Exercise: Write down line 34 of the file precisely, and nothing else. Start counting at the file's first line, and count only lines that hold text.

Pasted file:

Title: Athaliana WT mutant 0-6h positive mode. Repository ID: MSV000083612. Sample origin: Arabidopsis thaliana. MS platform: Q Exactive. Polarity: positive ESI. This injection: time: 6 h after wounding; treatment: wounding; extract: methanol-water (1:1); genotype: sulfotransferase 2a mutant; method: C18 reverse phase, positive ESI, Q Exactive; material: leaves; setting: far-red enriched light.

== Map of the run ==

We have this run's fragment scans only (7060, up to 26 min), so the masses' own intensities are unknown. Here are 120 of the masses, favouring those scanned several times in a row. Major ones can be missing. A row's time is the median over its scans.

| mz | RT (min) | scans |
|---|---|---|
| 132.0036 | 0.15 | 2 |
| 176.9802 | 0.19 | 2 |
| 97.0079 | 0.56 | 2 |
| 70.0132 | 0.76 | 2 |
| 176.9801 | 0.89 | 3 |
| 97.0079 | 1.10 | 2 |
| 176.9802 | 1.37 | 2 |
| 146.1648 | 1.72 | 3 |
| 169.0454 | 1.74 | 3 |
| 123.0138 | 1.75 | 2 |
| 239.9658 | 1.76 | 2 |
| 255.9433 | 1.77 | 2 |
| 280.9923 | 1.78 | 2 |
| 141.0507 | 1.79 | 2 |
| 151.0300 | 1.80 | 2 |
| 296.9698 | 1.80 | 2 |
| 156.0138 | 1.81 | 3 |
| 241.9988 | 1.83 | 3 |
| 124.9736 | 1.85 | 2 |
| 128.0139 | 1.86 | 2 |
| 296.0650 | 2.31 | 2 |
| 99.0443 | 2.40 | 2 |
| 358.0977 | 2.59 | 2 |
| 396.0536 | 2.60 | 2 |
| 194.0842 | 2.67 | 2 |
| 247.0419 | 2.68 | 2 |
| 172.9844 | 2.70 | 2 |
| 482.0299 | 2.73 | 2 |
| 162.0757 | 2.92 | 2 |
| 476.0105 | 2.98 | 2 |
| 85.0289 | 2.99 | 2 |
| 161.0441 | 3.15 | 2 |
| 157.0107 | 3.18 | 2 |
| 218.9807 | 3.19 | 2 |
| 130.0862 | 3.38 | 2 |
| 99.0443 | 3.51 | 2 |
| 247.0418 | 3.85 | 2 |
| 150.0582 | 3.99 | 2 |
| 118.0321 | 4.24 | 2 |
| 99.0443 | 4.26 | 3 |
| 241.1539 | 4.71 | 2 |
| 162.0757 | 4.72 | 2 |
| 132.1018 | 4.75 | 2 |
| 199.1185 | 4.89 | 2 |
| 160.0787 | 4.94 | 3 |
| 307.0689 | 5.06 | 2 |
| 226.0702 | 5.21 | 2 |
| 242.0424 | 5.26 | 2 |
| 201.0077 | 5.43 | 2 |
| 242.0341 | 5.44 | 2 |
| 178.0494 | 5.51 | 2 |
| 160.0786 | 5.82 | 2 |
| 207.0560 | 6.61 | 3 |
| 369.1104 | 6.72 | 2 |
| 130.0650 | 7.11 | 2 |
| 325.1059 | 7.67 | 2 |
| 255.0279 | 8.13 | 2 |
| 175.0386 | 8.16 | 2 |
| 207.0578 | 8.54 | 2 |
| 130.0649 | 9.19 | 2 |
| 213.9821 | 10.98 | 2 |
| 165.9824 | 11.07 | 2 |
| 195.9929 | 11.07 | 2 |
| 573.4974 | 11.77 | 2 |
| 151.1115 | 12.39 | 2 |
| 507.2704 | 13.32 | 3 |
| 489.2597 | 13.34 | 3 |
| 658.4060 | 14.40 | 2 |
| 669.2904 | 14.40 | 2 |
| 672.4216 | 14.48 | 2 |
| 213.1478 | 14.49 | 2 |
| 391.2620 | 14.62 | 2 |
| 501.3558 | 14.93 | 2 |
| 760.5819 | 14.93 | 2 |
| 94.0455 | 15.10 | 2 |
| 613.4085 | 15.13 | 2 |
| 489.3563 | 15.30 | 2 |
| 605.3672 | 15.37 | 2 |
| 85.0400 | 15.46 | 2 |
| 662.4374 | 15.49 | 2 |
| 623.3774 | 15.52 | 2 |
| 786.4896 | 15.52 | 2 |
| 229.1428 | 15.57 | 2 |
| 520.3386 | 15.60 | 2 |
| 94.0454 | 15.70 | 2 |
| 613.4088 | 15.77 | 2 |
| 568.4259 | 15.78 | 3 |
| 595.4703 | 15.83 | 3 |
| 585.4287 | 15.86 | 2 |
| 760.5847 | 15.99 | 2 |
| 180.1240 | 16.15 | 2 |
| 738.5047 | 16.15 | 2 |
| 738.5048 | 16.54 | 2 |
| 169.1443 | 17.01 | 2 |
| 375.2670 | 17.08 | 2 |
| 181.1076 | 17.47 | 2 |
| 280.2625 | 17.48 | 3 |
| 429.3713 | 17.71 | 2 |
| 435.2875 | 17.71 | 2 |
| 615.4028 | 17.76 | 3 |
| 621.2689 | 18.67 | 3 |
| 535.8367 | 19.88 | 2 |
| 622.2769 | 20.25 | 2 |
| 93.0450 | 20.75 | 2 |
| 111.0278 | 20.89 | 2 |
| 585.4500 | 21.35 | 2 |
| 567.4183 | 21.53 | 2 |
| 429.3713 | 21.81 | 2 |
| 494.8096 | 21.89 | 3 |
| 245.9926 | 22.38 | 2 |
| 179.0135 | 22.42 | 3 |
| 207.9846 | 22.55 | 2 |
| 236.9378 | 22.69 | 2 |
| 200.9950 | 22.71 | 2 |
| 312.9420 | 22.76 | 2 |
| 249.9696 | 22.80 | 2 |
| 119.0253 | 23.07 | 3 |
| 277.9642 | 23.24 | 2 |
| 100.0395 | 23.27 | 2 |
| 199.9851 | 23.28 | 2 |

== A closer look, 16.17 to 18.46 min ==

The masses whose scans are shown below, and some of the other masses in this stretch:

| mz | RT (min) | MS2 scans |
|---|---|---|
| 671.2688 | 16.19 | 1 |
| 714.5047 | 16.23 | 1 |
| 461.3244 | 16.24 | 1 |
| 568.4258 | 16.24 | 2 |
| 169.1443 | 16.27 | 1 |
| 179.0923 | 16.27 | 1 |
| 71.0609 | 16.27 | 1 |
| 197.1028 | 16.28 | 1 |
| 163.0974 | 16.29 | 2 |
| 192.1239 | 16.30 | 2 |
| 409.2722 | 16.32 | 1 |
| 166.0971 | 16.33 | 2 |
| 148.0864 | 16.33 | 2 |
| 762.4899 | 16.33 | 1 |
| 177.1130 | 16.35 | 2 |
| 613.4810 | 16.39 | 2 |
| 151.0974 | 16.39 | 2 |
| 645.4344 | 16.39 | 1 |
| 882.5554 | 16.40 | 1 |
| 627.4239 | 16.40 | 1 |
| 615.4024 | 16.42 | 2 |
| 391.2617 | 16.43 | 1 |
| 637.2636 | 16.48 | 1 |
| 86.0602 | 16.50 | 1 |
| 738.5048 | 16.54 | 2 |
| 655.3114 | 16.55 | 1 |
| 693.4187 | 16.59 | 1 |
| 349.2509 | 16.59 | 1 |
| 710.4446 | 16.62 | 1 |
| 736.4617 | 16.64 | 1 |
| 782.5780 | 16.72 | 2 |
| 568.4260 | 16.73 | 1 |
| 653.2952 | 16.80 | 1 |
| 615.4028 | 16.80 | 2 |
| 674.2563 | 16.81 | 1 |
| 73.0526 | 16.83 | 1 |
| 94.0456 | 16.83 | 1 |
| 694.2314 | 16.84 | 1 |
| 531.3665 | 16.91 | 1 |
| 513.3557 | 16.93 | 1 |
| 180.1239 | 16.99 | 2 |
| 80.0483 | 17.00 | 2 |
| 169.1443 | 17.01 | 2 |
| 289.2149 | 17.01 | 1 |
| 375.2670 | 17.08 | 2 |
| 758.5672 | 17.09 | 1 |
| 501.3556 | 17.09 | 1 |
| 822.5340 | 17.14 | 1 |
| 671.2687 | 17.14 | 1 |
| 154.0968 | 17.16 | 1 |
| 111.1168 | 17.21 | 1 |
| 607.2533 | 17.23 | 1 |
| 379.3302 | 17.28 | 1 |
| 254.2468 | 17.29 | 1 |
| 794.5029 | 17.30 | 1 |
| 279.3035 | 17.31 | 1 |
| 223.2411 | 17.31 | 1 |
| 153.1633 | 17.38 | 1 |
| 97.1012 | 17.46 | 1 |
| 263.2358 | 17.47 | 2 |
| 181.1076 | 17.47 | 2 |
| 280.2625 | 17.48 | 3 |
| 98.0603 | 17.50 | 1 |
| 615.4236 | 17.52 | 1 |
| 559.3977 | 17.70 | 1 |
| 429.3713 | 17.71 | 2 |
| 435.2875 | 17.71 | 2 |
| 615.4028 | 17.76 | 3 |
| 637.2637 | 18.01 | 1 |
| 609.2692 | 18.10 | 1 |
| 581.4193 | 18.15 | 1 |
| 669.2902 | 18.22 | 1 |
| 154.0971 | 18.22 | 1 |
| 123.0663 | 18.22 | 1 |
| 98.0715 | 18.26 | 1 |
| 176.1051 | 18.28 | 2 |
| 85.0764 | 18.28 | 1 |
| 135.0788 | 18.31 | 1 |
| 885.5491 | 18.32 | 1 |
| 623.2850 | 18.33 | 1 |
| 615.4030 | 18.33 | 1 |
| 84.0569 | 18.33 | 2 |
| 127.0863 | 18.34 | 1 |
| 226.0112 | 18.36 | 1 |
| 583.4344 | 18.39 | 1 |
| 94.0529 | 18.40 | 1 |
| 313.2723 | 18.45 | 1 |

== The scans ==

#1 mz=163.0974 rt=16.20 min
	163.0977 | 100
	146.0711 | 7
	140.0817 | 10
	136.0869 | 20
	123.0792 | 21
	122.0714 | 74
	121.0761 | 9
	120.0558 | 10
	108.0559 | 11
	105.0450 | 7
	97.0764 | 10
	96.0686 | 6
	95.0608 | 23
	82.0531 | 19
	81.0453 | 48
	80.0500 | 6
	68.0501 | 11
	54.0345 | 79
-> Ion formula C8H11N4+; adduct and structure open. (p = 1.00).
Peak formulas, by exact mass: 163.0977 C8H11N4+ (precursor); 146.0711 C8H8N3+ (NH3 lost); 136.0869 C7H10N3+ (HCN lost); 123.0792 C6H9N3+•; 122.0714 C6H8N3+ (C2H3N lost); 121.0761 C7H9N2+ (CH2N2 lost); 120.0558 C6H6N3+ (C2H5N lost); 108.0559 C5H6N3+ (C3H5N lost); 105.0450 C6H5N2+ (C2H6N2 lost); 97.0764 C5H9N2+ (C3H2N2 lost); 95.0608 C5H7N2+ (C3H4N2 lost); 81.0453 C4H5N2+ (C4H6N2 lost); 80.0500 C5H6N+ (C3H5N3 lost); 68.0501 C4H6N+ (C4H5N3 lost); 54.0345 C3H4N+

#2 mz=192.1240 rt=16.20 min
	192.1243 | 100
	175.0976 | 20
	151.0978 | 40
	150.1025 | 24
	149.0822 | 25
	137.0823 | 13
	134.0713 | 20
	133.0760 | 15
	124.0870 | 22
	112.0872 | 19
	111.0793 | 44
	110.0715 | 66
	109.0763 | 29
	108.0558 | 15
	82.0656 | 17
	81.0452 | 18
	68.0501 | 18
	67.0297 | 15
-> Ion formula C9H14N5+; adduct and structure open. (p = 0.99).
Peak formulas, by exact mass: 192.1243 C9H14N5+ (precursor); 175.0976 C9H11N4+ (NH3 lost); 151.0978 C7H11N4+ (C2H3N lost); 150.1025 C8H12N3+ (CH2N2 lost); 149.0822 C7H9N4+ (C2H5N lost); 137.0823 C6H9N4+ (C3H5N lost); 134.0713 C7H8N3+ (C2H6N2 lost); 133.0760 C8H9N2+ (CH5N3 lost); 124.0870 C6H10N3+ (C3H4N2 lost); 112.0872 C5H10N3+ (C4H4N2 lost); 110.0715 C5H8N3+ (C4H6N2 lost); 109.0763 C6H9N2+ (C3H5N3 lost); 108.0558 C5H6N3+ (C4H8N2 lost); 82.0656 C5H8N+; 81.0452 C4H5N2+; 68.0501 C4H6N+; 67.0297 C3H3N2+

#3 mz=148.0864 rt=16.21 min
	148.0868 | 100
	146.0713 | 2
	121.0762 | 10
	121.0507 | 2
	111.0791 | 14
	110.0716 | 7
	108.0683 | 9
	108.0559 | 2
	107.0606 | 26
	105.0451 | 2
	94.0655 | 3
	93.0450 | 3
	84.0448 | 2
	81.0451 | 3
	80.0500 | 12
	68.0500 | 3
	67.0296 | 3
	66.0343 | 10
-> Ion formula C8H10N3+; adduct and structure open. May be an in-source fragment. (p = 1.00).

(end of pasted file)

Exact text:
| 162.0757 | 2.92 | 2 |